worst of it. He looked up at the television screen, thinking: god
help those other people. . . . There was a distance to it now.
He’d made good on his promise.
She was on her way out.
“I can see light up ahead,” Hannah told him.
“Great,” he said, “head toward it. You’re coming home,
love. Just get out of there. Don’t stop. Don’t look back. Just run
and keep on running until you’re behind the wheel.”
For the next dollar, the only sounds he heard were
Hannah’s heavy breathing and the slap of her footsteps
echoing in the in- dustrial passage.
And then they stopped.
Again, he cupped his hand over the mouthpiece. “I need
more money.” He saw the poker machine beside the door
and pointed. The waitress understood. She grabbed the key
for the coin box and
WHITE PEAK 5
emptied it out, spreading the coins out across the counter. She
sorted through them quickly.
He looked up at the television screen.
The message hadn’t changed.
“Rye,” Hannah said in his ear, only that, but it was the way
that she’d suddenly stopped, like there was nothing else to
say, the way that last footstep had dragged as she faltered,
the way her breathing had changed in that last second, that
told him she was in trouble.
He’d led her away from one straight into the path of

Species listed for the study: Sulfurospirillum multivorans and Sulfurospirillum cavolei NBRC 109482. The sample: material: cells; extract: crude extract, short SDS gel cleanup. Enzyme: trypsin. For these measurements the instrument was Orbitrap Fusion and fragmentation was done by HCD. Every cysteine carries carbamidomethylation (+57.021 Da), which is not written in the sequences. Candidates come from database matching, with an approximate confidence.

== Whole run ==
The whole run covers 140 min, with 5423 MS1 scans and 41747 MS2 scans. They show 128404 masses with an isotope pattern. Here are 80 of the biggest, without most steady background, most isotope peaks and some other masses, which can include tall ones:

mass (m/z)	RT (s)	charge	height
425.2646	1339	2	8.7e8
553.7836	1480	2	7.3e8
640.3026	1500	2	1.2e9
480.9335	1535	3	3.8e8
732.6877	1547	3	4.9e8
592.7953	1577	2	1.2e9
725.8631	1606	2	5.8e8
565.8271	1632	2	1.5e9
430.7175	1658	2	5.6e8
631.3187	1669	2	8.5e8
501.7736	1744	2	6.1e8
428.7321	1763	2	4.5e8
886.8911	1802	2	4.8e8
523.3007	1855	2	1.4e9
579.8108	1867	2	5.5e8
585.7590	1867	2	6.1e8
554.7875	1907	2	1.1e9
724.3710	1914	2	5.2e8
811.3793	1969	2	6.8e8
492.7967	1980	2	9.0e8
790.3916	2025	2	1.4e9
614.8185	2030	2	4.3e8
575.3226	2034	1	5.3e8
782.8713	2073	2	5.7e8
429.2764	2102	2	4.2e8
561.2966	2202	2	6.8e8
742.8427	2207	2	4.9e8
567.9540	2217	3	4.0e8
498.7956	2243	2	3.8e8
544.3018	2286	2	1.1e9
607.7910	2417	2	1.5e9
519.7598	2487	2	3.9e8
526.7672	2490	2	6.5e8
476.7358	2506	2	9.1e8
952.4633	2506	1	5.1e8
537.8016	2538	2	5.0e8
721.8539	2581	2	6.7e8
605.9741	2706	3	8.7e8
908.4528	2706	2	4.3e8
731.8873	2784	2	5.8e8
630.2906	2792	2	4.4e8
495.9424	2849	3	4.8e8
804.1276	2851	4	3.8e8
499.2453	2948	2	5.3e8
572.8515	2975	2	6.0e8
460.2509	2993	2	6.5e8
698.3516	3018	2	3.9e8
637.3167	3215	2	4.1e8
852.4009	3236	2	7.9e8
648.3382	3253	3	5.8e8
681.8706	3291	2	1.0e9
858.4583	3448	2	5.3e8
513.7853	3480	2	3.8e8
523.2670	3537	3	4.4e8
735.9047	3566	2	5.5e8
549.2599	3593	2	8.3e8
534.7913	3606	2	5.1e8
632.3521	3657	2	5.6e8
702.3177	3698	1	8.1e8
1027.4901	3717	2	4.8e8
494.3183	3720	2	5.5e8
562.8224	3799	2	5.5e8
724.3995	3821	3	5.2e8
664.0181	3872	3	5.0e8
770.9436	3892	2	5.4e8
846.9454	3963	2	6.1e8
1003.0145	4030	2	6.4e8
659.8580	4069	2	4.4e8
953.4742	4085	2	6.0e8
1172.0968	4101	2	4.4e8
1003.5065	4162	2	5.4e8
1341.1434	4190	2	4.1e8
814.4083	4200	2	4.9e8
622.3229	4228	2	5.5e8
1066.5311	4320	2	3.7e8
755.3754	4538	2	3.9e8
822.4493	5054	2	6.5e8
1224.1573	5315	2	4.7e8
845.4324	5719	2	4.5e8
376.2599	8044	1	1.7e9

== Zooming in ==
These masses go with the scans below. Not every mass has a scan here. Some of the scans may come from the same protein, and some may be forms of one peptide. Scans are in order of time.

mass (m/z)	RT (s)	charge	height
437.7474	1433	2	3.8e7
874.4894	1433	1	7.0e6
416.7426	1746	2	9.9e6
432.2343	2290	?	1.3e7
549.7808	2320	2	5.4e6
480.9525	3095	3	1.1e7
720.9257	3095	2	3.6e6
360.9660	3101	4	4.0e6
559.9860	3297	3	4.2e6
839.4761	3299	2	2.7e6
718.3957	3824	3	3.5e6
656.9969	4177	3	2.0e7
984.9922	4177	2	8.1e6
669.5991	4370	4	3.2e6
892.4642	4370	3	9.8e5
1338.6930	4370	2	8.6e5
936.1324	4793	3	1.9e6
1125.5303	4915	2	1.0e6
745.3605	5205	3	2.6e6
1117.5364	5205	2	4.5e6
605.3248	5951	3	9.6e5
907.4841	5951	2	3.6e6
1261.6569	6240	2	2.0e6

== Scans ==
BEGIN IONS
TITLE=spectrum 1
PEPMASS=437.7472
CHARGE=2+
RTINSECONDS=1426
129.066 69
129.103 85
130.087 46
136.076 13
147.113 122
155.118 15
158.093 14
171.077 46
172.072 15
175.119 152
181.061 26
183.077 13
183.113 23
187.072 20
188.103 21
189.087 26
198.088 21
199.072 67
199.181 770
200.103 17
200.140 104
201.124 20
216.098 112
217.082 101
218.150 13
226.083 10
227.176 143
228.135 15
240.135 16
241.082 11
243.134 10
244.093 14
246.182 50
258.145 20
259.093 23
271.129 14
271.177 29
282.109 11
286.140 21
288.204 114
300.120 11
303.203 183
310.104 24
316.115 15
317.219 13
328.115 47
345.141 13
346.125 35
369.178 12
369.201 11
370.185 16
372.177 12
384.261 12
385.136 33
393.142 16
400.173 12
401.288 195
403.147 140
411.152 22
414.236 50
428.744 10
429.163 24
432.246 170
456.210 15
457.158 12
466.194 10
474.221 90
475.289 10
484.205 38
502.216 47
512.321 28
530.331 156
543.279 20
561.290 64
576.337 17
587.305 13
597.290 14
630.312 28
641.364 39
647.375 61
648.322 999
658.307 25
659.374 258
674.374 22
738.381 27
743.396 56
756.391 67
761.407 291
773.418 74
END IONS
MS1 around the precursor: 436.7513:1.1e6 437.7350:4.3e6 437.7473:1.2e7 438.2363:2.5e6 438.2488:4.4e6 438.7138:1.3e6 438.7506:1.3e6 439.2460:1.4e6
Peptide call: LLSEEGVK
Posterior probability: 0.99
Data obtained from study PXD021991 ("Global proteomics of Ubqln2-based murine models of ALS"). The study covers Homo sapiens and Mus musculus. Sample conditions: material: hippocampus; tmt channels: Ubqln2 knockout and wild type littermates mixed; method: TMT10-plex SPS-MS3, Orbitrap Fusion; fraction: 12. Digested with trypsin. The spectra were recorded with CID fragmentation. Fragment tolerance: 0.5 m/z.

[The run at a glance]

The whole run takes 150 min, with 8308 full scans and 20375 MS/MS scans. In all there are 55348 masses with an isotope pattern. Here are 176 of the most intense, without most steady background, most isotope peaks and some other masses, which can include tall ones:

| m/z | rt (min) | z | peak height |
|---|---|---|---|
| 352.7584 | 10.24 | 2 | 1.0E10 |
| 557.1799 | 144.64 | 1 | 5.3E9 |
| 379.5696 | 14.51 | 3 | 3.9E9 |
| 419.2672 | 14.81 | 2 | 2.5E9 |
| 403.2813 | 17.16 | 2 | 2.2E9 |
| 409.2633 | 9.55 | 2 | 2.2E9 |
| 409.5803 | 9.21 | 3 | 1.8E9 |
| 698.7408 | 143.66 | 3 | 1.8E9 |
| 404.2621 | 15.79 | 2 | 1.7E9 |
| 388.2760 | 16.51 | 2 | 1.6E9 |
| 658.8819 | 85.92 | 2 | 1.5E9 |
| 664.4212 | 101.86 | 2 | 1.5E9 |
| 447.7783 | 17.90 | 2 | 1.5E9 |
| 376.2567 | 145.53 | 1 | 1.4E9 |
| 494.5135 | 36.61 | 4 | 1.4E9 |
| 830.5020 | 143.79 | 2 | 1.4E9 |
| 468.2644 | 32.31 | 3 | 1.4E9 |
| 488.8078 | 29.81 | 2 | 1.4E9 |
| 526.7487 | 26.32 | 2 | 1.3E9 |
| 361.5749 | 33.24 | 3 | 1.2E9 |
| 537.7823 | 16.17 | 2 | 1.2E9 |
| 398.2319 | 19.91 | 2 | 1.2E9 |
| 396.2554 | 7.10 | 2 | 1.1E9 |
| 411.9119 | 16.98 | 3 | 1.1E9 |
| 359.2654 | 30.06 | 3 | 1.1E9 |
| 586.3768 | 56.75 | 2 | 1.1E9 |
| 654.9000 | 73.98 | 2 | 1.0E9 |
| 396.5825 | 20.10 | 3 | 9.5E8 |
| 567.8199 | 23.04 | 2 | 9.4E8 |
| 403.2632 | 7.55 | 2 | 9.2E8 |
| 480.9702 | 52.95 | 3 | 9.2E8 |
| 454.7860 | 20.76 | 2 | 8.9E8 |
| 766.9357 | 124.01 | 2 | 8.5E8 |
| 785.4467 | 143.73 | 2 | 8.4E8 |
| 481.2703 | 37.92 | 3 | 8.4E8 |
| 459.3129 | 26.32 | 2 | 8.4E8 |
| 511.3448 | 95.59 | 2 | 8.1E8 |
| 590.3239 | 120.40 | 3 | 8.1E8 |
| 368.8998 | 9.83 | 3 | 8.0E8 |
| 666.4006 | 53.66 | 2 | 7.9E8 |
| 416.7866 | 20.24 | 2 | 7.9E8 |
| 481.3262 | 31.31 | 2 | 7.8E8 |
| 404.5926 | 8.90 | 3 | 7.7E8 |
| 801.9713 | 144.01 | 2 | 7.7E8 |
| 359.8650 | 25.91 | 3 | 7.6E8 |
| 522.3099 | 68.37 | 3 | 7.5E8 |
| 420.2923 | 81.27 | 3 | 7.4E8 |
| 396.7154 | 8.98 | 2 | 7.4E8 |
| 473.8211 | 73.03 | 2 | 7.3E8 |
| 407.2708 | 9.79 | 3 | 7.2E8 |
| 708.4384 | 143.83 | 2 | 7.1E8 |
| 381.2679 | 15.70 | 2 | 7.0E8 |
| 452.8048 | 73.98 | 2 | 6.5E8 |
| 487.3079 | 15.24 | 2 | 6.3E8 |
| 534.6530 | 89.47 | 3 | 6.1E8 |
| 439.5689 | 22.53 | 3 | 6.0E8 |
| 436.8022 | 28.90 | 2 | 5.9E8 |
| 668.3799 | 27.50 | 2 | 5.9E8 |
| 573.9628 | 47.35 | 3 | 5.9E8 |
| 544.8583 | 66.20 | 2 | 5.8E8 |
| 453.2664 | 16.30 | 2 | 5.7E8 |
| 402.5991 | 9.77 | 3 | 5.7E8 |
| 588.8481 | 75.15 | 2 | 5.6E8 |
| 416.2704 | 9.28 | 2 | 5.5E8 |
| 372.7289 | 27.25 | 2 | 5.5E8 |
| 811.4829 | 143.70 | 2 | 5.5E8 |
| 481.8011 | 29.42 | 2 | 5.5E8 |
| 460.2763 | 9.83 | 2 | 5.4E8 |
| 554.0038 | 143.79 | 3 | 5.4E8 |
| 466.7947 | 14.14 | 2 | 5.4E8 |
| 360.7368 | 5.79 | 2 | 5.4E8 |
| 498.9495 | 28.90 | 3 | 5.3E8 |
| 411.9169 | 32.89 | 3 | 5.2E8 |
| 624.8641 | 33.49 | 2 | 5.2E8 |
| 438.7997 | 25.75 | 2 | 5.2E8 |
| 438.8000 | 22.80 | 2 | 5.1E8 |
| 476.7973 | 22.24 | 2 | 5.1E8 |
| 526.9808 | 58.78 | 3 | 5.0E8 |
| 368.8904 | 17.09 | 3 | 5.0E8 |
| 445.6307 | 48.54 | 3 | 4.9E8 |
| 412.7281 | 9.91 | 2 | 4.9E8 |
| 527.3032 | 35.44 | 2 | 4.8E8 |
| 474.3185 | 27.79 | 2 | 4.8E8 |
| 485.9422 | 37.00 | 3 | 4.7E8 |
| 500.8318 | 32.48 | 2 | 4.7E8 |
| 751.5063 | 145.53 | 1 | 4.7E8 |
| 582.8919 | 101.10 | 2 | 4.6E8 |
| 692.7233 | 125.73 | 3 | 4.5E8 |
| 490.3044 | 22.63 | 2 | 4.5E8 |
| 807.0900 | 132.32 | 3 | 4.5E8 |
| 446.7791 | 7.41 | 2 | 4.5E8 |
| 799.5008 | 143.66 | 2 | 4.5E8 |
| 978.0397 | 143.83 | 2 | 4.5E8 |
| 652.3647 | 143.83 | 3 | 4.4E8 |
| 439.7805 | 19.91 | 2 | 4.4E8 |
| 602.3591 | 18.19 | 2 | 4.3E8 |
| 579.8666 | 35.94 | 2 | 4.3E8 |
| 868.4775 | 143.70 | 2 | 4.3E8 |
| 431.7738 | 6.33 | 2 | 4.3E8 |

another. There were no last I love yous.
With eleven seconds left on the display, the gunshots rang
out. Seven of them in less than a second. There was no more
brutal sound in the world. With nine seconds left on the
display he heard the phone fall from her hand. Eight,
silence. Seven, silence. Six and the only sound was the
slow measured approach of heavy booted feet. Five, and it
was the scratch of the cell phone’s case on the concrete floor
as the gunman picked it up. Three, a man’s voice told him,
“She can’t come to the phone right now.”
The one thing he didn’t hear in any one of those last
eleven seconds was Hannah breathing.
One final shot killed any remaining hope.
The waitress had more money for him.
He didn’t take it.
First off I want to thank St. Matin 's Press for inventing me to this blog tour and for send me a hard back copy of it so I could read it and review, and I have to say that I 100% loved it, from the very start to the very end and I hope this is a series because if it is its a great start and I want more of it, it reminds me of series that I'm reading, which are ; Jame Rollins ( SIGMA ) ,Andy McDermott series ( Nina Wilde & Eddie Chase), and the R.J. MacCready series by Bill Schutt & J.R.Finch , along with a touch of Michael Crichton's book Prey , its fast pace and it keeps you wanting to know more , and the characters , what can I say about them but I love them , if i have any favorites it would be Rye and the thief Carter Vickers , though out the book these two had me laughing with every comment made to each other . I also loved how he used history about the Nazis and how Hitler believed in the supernatural . With that said I want to thank St.Martin's Press as well as Netgalley for letting me read and review it , and I really hope the author writes more for this story .